After Covid-19 ended live programming, BAWTF found a new groove

Susan Shay. THE FATALES by Lauren Gunderson BAPF 2017 Photo Lorenz Angelo
Bay Area Women’s Theatre Festival managing director and producer Susan Shay and her team of “Instigators” have shifted all of the festival’s content online after Covid-19 forced the closure of theatres across the country.

This was the time of year when Susan Shay was going to relax a bit.

The Bay Area Women’s Theatre Festival (BAWTF), the ambitious project which was ready to amplify theatre written, created, produced and directed by women and non-binary artists, would have been in full swing. More than 3,000 playbills were set to be delivered, stages would have been booked and filled, and so many critical voices from both well-established and up and coming artists were ready to transform the Bay Area’s theatre scene in entirely new ways.

But like so many other projects slated for the spring of 2020, those best laid plans went awry. And those playbills still sit in Shay’s garage.

Shay is the festival’s managing director and producer, a tireless artist and professional actor who, along with her team, have been working non-stop since the summer of 2018, prepping for their big moment.

Naturally, seeing the festival go the way of every other theatre production that had a March landing date put Shay into a sense of mourning, a state of mind which she can honestly say she has yet to fully recover from.

“I felt it took me longer than a lot of our members of the team (to continue),” said Shay.

Despite the sense of gloom that comes with losing out on such a massive project in the middle of March, something started to happen shortly after the inevitable cancellation, which caught Shay and the members of her team by surprise.

Facebook likes for the festival began to grow, and their other social media started to gain traction. Instead of posting information about where the next show will take place, information was being shared about how to get grants, where to stream content and how to file for unemployment.

“It made me see how much of a community we built without even getting together in person for a week,” said Shay.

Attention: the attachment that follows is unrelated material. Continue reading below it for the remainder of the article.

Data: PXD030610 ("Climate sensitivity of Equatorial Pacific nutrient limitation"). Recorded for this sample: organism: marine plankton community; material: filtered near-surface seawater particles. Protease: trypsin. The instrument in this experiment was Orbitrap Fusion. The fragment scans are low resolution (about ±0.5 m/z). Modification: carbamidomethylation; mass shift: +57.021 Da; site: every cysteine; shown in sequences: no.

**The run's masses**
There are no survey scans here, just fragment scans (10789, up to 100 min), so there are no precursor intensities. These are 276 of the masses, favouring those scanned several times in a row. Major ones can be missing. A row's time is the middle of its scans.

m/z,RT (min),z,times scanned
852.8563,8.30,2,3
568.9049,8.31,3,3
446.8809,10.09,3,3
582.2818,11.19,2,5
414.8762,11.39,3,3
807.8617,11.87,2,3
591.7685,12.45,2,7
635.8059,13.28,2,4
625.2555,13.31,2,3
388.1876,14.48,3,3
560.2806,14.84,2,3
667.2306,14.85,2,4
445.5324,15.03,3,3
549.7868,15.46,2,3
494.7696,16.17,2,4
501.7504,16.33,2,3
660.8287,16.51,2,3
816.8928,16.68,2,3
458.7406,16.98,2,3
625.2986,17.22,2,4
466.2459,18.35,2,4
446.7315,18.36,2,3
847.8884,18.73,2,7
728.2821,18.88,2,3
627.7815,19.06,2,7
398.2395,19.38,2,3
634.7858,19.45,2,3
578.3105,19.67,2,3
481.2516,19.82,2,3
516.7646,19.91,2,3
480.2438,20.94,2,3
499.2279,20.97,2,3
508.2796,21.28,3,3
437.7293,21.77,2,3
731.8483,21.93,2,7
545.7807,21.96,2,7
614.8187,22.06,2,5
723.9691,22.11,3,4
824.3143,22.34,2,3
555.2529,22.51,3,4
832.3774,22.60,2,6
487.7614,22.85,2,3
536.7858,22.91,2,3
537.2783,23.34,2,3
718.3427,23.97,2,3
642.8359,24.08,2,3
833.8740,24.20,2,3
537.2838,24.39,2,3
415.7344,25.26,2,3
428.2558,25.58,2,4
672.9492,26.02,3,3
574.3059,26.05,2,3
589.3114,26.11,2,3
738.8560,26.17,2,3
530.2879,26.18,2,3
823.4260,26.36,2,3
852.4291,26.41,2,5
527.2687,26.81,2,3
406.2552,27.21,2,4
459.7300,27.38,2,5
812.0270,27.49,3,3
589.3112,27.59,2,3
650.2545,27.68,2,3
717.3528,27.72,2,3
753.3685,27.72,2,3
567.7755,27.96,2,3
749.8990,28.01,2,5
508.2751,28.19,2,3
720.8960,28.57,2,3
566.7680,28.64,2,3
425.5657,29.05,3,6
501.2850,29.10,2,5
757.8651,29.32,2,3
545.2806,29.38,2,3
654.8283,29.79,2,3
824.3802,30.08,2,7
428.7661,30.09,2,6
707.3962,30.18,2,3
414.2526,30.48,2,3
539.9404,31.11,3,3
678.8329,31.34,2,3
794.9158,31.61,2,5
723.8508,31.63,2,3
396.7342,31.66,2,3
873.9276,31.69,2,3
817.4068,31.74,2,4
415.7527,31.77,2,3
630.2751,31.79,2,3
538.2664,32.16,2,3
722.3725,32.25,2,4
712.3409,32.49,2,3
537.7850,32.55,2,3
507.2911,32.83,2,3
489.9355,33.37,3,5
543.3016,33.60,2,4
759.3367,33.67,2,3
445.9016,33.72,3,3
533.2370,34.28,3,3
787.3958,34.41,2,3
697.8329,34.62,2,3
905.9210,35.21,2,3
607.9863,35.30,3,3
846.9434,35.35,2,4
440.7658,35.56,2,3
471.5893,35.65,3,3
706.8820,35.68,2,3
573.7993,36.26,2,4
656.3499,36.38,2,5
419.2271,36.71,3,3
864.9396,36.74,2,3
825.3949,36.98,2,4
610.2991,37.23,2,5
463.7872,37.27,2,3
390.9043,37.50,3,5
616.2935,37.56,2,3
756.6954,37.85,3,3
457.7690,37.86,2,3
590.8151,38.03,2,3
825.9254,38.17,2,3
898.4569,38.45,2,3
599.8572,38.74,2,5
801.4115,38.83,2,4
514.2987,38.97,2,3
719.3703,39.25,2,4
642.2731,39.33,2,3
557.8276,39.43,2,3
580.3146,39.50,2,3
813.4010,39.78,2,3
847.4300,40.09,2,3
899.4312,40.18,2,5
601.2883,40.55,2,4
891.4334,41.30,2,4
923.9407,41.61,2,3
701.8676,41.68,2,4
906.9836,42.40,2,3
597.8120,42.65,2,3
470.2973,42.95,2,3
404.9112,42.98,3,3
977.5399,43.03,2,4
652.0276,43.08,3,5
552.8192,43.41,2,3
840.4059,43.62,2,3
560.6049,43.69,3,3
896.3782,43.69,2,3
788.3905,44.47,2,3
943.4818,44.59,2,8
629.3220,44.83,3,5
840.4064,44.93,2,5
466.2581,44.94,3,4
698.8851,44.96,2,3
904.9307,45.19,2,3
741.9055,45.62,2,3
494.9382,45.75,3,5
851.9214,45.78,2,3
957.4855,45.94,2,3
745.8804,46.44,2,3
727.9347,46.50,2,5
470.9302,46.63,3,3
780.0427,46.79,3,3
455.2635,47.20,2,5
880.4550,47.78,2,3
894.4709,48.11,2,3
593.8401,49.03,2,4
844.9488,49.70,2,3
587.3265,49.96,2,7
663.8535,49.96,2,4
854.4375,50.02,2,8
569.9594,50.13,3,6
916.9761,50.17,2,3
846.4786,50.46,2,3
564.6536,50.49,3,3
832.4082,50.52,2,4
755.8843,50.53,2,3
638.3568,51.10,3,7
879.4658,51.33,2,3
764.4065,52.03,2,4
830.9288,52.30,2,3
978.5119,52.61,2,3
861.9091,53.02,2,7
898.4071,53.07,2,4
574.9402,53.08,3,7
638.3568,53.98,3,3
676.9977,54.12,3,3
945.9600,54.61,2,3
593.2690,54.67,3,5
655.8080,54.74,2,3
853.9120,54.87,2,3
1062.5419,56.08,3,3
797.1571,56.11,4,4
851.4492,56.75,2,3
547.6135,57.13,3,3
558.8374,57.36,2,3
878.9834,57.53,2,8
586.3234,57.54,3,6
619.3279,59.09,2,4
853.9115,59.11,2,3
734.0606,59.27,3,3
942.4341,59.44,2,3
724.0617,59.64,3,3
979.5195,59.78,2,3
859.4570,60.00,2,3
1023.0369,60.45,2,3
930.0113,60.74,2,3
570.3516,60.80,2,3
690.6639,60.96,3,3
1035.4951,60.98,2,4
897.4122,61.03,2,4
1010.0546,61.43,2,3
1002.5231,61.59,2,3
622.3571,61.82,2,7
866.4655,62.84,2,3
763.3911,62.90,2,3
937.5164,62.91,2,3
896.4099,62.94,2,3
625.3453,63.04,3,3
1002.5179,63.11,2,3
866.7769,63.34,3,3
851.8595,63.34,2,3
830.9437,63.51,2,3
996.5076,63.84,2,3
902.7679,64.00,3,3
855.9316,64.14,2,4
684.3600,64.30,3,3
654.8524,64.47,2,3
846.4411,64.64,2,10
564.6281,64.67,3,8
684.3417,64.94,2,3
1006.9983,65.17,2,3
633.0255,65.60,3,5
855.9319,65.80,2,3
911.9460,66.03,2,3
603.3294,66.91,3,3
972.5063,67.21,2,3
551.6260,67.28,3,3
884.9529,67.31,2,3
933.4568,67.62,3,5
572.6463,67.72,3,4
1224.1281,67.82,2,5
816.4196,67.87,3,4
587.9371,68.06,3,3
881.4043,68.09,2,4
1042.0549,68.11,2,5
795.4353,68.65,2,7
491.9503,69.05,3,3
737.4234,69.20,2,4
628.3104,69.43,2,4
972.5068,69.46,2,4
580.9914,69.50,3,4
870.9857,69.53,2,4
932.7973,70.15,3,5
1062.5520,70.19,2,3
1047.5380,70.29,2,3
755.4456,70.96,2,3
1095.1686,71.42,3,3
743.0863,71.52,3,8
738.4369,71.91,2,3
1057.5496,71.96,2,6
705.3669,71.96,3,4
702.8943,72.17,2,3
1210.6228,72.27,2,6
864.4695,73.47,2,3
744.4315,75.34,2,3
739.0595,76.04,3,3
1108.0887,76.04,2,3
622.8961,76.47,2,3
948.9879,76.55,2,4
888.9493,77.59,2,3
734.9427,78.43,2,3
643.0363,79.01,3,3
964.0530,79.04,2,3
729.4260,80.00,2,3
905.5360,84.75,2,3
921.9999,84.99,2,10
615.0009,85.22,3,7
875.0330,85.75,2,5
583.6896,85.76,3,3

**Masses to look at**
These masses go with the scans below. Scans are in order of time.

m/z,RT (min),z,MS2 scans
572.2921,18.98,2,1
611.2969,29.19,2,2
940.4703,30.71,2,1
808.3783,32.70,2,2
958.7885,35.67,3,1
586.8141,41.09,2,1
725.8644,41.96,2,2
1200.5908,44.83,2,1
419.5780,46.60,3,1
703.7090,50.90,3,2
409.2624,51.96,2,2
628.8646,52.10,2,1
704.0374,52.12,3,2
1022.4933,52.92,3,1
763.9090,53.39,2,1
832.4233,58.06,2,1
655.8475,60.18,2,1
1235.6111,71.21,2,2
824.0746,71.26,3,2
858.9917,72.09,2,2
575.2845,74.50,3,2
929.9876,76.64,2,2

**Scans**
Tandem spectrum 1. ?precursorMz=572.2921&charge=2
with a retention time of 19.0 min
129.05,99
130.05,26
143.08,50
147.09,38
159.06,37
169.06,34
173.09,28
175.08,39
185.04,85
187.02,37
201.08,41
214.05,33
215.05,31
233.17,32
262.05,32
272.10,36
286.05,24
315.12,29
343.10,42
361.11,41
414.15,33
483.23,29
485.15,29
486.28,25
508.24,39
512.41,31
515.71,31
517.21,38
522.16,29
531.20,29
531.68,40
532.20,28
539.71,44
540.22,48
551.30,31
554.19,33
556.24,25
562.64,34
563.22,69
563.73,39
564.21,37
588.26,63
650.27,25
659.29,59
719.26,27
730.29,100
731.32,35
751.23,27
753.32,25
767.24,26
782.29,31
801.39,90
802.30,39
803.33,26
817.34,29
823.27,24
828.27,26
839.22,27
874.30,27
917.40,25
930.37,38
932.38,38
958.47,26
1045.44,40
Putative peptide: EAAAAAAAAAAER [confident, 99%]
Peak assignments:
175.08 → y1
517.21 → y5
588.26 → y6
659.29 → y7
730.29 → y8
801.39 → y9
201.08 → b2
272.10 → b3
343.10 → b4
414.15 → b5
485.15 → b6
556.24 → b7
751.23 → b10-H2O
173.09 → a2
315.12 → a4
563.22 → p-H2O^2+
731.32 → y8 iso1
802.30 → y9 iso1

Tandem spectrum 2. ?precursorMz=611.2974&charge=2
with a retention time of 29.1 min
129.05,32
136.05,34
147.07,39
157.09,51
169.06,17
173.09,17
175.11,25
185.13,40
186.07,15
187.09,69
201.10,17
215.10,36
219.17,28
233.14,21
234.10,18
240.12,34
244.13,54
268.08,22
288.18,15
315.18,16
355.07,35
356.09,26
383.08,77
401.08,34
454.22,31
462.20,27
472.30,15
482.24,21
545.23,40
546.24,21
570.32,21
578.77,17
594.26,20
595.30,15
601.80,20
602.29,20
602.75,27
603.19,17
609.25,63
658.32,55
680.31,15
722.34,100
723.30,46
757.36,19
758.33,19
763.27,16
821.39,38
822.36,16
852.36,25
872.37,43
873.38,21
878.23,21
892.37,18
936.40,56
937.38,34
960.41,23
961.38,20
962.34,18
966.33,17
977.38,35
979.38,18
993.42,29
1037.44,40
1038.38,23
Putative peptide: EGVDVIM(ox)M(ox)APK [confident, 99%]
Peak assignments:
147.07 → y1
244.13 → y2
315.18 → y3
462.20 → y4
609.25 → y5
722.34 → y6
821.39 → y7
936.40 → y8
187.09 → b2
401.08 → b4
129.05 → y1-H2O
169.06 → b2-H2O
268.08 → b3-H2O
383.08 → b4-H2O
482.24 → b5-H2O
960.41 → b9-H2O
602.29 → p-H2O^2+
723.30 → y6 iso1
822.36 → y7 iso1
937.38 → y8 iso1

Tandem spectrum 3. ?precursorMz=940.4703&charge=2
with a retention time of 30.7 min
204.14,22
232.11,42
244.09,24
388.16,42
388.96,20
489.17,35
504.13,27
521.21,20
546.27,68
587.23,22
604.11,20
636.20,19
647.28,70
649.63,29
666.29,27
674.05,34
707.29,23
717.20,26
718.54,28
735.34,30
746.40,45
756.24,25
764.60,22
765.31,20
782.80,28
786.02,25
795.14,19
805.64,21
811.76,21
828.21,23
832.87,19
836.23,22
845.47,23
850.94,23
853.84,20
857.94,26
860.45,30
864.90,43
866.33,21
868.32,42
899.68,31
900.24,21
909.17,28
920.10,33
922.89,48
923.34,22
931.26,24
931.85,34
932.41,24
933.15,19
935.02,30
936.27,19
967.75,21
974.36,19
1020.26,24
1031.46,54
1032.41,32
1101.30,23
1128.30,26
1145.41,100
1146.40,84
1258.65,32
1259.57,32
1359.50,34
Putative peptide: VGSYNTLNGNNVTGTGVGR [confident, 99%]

The festival was inspired by the North Carolina Women’s Theatre Festival, which was founded in 2016 and housed in the cities that make up the Research Triangle – Raleigh, Durham and Chapel Hill. Michaela Goldhaber, who is listed as BAWTF’s “Lead Instigator” and Classical Reading Series co-lead, had her play read at the North Carolina festival, and returned to the Bay Area looking to put together a team of women theatre artists to duplicate her experience. What initially was a commitment from Shay to help with some website URL’s turned into serious involvement with many aspects of the festival – fundraising, fiscal sponsorship and most importantly, advocacy.

“What I am doing right now is political action, because we are advocating for marginalized artists and bringing attention to the inequity in our field,” said Shay. “We are campaigning for women and non-binary artists, which is why for me it became more than just throwing up a website. I really invested in this process, making sure this happened.”

It was March 2 when the first reading took place at Peet’s Theatre in Berkeley. A week later, serious discussions were being held about postponing the festival, or canceling it altogether. In order to try and save all that the organizers had built, hand sanitizer stations were placed in all the theatre lobbies, no one shook hands, but what couldn’t be denied was a heaviness in the air.

It was a conversation every theatre in the country was having – can we go on? Can we get in another performance? For Shay, the festival was one gigantic aspect of her life. Other concerns included her day job, which meant trying to move an entire business online. She and her husband were also preparing to join the ranks of parents who now have multiple young children going to school through distance learning.